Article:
The 2012 Bank of America Chicago Marathon felt different than recent years because the temperatures were noticably chillier and Liliya Shobukova didn't win.
Rita Jeptoo, of Kenya, and Atseda Baysa, of Ethiopia, were neck and neck coming into the finish line for a thrilling photo finish. Baysa broke the tape at the finish line miliseconds ahead of Jeptoo.
Shobukova, who finished third, failed to become the first runner -- male or female -- to fourpeat. The Russian distance runner had to pull out of the 2012 London Olympics with stomach cramps and has also been bothered this year with a leg injury.
"My legs weren't quite doing what I wanted to do," she said through a translator. "I feel good (now). Fourth time is a goal, a challenge for every athlete and I'm going to try to do it. My first (Chicago) marathon in 2010 was also cold. And I won."
American Tatyana McFadden, who won three gold medals at the recent London Paralympic games, defends her women's wheelchair crown. Canadian Josh Cassidy, fourth last year and 2012 Boston Marathon champ, is the top men's wheelchair contender.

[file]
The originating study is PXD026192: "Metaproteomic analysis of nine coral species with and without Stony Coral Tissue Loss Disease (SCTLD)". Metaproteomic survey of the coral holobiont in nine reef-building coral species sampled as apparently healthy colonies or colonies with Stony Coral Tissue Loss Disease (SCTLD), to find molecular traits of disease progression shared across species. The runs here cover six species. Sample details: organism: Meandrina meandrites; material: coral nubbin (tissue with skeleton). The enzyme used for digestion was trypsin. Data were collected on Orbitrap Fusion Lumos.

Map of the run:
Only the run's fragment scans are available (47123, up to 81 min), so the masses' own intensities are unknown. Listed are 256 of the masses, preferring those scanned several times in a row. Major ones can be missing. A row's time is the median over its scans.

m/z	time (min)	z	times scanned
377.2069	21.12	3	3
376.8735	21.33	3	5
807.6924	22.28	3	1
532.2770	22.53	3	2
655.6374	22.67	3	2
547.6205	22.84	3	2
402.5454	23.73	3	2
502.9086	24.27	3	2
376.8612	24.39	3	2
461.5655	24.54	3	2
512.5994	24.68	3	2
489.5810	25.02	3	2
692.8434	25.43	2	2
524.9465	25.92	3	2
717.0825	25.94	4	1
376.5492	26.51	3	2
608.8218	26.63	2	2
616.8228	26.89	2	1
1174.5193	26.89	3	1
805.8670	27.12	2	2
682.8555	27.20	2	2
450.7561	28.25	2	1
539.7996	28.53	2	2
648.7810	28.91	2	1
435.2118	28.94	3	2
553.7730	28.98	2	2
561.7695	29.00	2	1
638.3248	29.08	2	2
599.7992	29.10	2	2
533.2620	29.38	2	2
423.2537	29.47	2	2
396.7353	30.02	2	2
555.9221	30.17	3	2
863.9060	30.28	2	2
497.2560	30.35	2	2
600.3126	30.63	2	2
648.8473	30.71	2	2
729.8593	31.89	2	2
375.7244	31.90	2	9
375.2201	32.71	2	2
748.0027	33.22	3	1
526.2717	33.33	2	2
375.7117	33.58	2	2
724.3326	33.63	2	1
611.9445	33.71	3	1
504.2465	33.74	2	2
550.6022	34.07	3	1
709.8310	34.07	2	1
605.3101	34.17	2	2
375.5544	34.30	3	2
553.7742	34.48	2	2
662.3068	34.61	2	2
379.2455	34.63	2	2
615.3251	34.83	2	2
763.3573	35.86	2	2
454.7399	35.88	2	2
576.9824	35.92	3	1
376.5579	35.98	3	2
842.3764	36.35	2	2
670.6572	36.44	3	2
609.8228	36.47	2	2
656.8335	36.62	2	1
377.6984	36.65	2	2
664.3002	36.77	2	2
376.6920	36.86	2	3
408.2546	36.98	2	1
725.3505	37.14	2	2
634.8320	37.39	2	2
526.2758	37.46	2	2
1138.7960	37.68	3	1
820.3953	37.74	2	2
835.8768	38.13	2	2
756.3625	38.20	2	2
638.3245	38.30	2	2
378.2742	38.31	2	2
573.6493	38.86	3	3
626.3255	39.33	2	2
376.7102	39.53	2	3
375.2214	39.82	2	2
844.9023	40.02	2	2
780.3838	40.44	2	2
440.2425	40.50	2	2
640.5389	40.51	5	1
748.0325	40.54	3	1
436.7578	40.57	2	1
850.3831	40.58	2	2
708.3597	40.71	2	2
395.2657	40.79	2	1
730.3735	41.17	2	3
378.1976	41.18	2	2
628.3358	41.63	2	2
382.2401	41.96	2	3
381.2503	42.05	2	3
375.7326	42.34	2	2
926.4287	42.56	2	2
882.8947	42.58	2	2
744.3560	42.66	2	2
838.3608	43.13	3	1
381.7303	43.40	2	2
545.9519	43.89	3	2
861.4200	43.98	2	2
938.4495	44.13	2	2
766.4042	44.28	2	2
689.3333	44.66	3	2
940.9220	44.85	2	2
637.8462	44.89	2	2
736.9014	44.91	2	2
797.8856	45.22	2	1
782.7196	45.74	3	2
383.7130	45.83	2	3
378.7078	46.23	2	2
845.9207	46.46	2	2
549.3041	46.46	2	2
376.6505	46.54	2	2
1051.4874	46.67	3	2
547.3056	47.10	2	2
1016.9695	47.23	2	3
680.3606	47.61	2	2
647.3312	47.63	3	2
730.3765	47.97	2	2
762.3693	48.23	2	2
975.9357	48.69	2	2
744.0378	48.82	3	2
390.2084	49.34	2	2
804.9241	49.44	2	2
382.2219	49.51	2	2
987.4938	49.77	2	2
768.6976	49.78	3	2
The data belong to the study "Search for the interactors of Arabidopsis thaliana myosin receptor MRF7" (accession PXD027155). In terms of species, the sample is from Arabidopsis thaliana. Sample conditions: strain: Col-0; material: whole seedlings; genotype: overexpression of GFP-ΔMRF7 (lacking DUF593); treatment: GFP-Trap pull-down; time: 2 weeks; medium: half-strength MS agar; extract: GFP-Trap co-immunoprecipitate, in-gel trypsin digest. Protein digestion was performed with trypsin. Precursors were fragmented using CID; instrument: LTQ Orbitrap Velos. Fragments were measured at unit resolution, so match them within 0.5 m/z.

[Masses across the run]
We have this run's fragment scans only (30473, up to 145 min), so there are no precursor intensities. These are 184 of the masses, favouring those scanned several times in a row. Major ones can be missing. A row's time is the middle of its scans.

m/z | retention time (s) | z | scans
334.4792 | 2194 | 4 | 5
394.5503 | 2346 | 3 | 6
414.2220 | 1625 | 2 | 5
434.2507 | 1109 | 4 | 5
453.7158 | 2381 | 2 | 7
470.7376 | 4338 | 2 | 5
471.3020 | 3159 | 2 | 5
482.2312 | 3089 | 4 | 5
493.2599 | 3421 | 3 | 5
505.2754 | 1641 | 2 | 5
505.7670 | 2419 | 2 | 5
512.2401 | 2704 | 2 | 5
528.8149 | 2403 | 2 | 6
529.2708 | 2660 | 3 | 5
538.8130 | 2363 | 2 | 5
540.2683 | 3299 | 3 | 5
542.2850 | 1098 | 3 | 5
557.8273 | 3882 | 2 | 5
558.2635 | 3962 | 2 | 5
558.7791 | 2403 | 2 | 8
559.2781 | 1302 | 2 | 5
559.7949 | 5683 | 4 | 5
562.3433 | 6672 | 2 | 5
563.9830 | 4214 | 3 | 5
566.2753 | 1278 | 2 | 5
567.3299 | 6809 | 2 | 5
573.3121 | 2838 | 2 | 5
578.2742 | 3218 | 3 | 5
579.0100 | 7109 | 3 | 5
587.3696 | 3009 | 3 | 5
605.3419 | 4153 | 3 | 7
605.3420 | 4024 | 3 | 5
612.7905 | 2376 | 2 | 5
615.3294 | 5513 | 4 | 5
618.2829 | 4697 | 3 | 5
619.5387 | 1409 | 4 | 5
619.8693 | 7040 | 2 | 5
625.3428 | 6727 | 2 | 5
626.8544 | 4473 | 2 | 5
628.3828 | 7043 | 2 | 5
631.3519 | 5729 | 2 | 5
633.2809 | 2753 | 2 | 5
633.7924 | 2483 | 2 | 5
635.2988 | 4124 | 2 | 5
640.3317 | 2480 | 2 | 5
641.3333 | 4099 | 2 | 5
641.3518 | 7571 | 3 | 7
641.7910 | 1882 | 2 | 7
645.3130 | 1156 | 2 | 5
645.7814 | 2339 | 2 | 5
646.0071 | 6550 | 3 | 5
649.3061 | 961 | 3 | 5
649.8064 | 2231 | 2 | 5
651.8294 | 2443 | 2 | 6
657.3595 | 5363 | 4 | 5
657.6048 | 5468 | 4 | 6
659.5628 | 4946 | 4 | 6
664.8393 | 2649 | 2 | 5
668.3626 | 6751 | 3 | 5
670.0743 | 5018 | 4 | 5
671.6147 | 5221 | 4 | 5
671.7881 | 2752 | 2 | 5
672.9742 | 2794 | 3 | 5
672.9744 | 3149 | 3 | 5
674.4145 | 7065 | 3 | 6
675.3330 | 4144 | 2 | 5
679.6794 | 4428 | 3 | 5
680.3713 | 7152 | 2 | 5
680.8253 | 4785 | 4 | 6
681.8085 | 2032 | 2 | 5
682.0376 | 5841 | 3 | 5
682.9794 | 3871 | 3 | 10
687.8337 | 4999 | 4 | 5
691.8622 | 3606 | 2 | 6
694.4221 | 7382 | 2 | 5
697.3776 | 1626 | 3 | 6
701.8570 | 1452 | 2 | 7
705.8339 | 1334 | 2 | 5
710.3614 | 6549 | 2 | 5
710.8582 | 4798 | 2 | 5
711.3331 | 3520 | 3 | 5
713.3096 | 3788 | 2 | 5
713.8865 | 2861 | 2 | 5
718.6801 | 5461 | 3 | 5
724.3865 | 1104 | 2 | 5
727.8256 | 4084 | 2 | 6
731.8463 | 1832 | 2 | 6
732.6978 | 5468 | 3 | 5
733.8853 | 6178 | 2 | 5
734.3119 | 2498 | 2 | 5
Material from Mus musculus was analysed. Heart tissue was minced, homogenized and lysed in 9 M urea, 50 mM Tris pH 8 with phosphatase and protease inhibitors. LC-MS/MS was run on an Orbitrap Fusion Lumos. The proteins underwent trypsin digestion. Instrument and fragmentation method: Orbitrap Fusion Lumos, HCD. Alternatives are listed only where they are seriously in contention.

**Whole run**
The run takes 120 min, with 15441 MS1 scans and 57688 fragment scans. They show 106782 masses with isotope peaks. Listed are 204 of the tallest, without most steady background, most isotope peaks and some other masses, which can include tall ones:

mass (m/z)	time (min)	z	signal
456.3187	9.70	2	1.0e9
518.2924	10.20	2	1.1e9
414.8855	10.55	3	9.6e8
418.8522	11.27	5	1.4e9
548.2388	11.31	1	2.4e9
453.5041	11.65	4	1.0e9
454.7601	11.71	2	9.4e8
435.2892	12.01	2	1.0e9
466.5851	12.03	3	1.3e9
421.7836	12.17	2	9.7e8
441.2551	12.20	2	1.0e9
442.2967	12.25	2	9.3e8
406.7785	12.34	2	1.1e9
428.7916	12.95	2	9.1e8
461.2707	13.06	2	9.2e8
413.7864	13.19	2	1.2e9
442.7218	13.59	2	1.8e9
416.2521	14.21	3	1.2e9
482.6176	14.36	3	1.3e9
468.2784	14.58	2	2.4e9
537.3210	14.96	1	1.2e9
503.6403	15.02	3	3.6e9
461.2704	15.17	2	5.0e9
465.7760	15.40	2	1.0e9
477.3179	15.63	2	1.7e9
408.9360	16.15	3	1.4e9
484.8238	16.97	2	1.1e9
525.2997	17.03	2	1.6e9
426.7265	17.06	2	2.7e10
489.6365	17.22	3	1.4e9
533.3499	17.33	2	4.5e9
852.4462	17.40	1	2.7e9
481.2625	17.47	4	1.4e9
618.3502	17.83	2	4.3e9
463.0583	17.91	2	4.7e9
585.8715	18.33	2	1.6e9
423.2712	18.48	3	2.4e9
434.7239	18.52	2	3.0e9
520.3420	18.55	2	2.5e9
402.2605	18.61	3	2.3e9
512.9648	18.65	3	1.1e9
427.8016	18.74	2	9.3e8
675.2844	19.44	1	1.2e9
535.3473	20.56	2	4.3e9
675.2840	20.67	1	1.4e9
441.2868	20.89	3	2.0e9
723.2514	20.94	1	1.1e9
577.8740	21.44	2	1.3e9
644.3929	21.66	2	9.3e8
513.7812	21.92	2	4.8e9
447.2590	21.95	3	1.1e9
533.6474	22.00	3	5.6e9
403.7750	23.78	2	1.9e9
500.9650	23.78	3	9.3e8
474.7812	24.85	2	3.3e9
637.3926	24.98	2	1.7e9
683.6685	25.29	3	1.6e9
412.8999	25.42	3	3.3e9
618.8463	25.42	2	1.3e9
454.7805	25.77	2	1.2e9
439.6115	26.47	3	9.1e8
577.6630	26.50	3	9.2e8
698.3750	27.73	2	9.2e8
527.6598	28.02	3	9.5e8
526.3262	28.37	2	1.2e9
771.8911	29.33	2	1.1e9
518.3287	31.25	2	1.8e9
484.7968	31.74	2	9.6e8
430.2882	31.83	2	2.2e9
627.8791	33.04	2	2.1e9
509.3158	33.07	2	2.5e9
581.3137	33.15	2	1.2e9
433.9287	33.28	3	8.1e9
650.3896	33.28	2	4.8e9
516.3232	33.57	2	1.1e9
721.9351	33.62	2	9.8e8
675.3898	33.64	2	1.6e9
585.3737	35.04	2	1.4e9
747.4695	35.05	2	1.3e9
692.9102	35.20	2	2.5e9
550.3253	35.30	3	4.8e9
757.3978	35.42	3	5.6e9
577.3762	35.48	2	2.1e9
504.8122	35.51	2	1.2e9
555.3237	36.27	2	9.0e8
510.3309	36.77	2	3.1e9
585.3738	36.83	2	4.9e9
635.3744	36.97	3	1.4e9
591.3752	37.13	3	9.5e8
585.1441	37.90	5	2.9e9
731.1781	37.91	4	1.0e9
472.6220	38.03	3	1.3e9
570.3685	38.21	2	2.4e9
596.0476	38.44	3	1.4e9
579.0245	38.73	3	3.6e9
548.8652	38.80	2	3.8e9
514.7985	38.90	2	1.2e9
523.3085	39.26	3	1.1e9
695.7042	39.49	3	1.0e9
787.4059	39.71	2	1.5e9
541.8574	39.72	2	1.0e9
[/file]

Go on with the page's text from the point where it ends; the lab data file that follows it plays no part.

Most of Chicago's previous races have run under seasonal conditions expected on Sunday. But there have been temperature extremes. In 2007, temperatures hit 88 degrees under high humidity and organizers shut down the race early. One runner died and 49 were hospitalized.
Last year, temperatures reached the high 70s, the fourth time in five years with unusually warm conditions. A 35-year-old North Carolina firefighter, running to raise money for a charity, collapsed and died 500 yards from the finish line. Autopsy results were inconclusive.
The Chicago Marathon is among five races in the World Marathon Majors, a two-year cycle of races with a $1 million purse split between the top male and female point earners. Boston, New York, Berlin and London marathons also make up the field.